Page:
• 23. Looking back: 2012 In our previous Gambling outlook, released in November 2012, we forecast a growth of 6.3% in overall gross gambling revenues for South Africa in 2012. This turned out to be less than half the actual 13.4% growth, despite the weakening economy. The only category where actual growth was less than the projected increase was limited payout machines, where the 25.7% gain in 2012 was slightly below the 29.5% forecast. The expansion in sports-betting outlets and growth in online sports wagering led to a 19.3% rise in gross gambling revenue for sports betting, well above the 2.2% projected gain. Upgraded and refurbished casinos contributed to the 10.5% rise in casino gambling revenue in 2012, compared with the 4.7% gain anticipated last year. The large increase in gross gambling revenues led to much faster growth in taxes and levies. The 14.3% increase in 2012 was also more than twice the 6.5% projected rise. Gross gambling revenue by type (% growth) Gambling taxes and levies (% growth) While we anticipated a healthy 27.7% rise in gross gambling revenue for bingo, the opening of bingo in Mpumalanga and more outlets in Gauteng boosted this category by 86.0%. 86.0 14.3 29.5 4.7 25.7 19.3 27.7 10.5 6.3 2.2 Casino gambling Limited payout machines Forecast Sports betting 6.5 Bingo 13.4 Total Forecast Actual Sources: PricewaterhouseCoopers LLP, Wilkofsky Gruen Associates 20 Actual • Gambling outlook: 2013-2017 (South Africa – Nigeria – Kenya) Sources: PricewaterhouseCoopers LLP, Wilkofsky Gruen Associates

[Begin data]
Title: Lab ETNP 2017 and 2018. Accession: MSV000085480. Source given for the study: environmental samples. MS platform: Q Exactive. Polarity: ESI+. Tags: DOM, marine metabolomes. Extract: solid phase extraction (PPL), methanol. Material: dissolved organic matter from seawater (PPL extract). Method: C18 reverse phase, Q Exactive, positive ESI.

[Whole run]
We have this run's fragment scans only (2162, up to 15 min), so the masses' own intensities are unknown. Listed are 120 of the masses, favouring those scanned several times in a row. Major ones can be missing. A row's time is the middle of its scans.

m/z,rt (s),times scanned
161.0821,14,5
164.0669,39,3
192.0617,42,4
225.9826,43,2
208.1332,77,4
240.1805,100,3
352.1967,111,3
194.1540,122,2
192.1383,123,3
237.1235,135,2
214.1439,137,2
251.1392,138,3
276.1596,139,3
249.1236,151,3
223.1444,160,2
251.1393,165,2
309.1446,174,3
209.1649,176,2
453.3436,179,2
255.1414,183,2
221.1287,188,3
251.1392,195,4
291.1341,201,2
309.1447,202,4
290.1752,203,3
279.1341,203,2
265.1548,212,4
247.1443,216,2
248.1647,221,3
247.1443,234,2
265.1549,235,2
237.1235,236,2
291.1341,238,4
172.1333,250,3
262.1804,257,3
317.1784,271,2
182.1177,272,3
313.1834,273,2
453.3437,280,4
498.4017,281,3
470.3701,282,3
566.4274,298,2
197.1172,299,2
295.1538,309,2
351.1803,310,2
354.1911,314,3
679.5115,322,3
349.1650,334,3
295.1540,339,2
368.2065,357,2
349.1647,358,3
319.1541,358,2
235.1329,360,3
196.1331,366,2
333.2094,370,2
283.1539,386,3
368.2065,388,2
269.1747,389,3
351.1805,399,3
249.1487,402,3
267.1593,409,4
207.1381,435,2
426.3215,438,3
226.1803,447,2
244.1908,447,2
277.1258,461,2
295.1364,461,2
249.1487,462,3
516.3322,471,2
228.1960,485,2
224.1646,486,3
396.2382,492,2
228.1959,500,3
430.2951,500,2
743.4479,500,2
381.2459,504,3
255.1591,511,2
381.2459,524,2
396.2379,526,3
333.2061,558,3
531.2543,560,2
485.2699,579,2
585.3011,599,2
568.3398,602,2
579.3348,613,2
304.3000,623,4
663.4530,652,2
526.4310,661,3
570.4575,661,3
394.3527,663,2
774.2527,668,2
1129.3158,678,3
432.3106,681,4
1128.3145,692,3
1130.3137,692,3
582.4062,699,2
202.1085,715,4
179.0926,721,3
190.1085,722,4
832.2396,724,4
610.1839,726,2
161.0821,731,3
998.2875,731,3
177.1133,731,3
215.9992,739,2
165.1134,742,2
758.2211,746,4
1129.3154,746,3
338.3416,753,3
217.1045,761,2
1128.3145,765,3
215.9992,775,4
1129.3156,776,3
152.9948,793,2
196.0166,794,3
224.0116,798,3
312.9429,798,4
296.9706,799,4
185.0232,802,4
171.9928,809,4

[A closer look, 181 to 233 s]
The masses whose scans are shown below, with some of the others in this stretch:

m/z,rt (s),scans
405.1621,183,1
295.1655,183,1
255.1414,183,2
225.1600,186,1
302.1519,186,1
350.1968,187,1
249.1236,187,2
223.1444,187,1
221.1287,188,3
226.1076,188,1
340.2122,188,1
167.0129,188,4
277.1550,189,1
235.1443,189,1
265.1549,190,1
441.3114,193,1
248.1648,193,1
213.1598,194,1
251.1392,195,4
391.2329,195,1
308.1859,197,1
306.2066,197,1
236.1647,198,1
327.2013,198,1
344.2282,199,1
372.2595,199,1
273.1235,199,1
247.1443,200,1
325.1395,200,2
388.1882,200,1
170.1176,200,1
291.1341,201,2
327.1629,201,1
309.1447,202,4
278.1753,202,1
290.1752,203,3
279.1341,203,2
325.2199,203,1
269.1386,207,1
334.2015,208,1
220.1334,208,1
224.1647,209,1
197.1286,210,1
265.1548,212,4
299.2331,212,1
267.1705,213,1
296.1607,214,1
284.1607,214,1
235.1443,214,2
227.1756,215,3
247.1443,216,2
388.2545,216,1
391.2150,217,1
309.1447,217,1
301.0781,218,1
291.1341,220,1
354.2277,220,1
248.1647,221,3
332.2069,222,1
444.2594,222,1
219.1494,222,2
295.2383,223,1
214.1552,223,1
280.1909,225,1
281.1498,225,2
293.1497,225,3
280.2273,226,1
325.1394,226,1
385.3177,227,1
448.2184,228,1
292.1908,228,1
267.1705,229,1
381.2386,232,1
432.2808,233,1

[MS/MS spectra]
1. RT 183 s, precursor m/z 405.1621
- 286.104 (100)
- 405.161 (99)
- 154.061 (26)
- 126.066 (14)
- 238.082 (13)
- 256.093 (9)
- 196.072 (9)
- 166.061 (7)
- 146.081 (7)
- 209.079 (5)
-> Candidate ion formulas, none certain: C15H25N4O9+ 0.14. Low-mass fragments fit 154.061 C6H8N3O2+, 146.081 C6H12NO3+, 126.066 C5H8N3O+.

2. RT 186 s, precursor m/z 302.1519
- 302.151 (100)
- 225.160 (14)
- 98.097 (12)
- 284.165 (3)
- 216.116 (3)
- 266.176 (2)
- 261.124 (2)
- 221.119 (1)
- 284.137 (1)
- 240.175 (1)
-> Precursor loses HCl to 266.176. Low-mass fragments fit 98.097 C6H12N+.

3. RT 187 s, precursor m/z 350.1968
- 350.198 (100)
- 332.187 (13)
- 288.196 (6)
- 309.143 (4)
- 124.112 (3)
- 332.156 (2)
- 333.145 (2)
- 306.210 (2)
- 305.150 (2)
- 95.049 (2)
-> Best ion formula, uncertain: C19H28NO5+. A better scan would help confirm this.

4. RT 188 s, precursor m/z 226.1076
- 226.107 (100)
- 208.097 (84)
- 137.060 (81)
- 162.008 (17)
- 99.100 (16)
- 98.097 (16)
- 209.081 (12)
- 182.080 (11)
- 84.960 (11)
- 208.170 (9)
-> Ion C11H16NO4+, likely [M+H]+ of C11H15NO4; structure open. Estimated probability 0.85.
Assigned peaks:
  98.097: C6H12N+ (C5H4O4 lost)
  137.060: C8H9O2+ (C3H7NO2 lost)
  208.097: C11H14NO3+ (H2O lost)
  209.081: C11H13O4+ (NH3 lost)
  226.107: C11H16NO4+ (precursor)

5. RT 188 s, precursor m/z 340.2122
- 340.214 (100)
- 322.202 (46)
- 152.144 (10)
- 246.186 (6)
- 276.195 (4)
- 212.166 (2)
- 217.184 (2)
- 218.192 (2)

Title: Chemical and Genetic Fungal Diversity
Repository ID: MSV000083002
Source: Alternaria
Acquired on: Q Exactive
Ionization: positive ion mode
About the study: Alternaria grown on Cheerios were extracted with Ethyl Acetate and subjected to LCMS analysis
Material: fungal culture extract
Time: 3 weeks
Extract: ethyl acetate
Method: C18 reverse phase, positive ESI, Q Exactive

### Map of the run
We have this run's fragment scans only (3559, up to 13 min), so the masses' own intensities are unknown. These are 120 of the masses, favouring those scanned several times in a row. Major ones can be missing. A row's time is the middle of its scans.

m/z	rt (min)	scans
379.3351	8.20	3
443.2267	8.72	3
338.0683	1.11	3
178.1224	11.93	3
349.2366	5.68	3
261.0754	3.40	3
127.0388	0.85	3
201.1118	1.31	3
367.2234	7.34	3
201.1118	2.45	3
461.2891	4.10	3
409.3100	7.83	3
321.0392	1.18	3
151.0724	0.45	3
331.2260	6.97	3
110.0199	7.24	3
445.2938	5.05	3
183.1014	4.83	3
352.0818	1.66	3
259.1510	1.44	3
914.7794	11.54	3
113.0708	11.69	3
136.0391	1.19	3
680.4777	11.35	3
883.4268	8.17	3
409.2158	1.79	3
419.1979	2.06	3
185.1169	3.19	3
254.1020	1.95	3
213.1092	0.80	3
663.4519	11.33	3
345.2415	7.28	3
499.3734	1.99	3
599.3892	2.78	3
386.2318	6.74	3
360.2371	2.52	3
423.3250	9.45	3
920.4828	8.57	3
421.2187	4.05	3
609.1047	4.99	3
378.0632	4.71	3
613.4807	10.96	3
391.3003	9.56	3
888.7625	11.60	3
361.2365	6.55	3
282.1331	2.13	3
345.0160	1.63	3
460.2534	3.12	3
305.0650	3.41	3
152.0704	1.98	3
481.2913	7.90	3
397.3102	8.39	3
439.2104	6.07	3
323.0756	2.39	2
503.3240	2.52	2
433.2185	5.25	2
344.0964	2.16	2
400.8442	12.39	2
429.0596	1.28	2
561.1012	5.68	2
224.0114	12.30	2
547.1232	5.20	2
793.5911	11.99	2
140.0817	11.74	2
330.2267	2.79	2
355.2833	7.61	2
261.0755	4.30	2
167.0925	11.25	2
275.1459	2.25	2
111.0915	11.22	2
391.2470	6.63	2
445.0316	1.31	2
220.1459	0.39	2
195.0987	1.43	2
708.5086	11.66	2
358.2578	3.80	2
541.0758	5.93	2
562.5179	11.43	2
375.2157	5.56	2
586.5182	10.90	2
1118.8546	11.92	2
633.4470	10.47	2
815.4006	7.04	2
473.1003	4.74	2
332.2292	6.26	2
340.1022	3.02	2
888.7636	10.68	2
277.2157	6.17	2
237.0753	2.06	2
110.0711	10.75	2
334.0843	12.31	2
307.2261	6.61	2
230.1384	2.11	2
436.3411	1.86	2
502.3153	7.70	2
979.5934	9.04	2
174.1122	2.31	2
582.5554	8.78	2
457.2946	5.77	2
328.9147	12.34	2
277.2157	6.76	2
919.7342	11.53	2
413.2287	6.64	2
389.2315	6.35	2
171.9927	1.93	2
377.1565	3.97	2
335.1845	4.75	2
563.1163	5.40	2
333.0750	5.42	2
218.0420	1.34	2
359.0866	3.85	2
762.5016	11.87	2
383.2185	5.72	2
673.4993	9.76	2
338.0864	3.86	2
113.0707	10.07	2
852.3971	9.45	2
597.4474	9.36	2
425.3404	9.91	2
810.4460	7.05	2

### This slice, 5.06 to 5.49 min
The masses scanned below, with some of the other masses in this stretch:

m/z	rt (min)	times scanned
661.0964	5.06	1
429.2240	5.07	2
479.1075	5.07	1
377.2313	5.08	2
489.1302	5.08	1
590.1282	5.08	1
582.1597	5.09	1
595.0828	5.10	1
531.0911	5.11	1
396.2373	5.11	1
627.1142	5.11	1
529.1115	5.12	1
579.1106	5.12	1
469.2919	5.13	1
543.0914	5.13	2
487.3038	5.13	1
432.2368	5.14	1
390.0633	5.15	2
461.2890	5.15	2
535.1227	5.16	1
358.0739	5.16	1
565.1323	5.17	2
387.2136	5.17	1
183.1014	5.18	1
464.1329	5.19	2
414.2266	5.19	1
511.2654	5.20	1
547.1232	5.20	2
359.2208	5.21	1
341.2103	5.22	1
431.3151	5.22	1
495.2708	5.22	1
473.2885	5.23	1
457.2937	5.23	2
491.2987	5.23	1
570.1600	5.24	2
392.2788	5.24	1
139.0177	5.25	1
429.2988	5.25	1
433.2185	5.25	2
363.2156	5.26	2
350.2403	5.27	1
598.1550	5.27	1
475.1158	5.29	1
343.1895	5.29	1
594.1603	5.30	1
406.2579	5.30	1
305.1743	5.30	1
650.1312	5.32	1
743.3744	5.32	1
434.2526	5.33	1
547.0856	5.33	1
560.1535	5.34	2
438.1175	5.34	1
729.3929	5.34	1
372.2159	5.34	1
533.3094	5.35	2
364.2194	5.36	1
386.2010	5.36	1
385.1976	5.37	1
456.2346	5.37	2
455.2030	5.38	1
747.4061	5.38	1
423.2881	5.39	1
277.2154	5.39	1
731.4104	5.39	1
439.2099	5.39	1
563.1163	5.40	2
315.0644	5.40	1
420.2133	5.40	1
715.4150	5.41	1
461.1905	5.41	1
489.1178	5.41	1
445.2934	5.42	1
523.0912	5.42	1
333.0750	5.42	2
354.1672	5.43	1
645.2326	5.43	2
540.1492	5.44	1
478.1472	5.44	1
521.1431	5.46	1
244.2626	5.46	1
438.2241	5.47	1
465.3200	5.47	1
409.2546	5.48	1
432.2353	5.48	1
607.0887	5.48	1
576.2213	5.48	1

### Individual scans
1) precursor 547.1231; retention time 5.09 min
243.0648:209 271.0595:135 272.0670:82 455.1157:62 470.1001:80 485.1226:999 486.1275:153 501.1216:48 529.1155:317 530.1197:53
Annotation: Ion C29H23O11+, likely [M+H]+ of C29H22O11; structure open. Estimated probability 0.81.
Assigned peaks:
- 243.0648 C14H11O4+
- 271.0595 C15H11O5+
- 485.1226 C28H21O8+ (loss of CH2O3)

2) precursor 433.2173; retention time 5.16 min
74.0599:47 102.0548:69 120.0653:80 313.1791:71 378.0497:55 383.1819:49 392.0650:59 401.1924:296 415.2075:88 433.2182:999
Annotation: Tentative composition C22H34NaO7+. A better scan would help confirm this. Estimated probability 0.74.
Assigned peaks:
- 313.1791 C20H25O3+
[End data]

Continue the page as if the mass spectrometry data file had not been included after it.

• 24. Casino gambling in Nigeria There are only three licensed casinos in Nigeria – the Nicon Hilton in Abuja (the first licensed casino), Le Meridien Eko Hotel & Casino in Lagos and the Sun International Federal Palace Hotel & Casino, which opened in 2009, also in Lagos. Casinos are permitted to operate up to 15 hours per 24-hour period. Le Meridien Eko Hotel & Casino is relatively small with only 15 table games and no slot machines. The Nicon Hilton is the leader in table games with 90 tables, and it has 40 slot machines. The Sun International Federal Palace Hotel & Casino is primarily a destination for people playing slot machines, as it has approximately 180 slots but only eight table games. While the casinos each have their own specialty, the overall casino market in Nigeria is limited. A factor limiting the number of casinos in Nigeria is the high cost of licences, which has discouraged companies from entering the market. Consequently, the casino market in Nigeria is only a fraction of that in South Africa. Gross gambling revenues earned by casinos have grown at double-digit rates in four of the past five years, including a 19.2% increase in 2012 to $31 million. The market appears to be slowing in 2013, and we look for growth to drop to a still-healthy 9.7%. We then expect a return to doubledigit growth in 2014. For the forecast period as a whole, gross gambling revenues will expand at a projected 16.3% compound annual rate to $66 million in 2017. Taxes and levies will rise to an estimated $8 million in 2017 from $4 million in 2012, growing by 14.9% on a compound annual basis. Gross gambling revenue vs taxes & levies (US$ millions), 2008-2017 2008 2 19 The first online casino, Nairagames.com, opened in 2013 offering roulette (wheel of wealth) only. Sports betting is not legal in Nigeria, although there are online sportsbetting sites available. Nigeria has a lottery that was launched in 2004, and the first domestic online lottery opened in 2005. Except for casinos and the lottery, gambling is not legal in Nigeria. Nigeria has a strong economy driven by oil and natural gas. Nigeria attracts business travellers, some of who visit casinos. A number of hotels have opened in recent years, and several more are being constructed. A significant increase in hotel rooms will attract more business travellers, which we expect may have a positive impact on casinos. 3 2010 There are also a number of unlicensed casinos operating illegally. In 2012, Lagos shut four unlicensed casinos. Unlicensed casinos compete with licenced casinos and limit the size of the legitimate market. 2009 3 2011 3 21 23 26 2012 4 2013 4 31 34 2014 5 2015 6 39 48 7 2016 56 8 2017 66 Gross gambling revenue Taxes and levies Sources: PricewaterhouseCoopers LLP, Wilkofsky Gruen Associates Casino gambling in Nigeria (US$ millions)   Gross gambling revenue % change 19 21 23 26 31 34 39 48 56 66 2013-17 CAGR   23.3 13.5 9.5 13.0 19.2 9.7 14.7 20.5 18.1 17.1 16.0 Taxes and levies 2 3 3 3 4 4 5 6 7 8   0.0 50.0 0.0 0.0 33.3 0.0 25.0 20.0 16.7 14.3 14.9 % change 2008 2009 2010 2011 2012 2013 2014 2015 2016 2017 Sources: PwC LLP, Wilkofsky Gruen Associates Betting on Africa • PwC • 21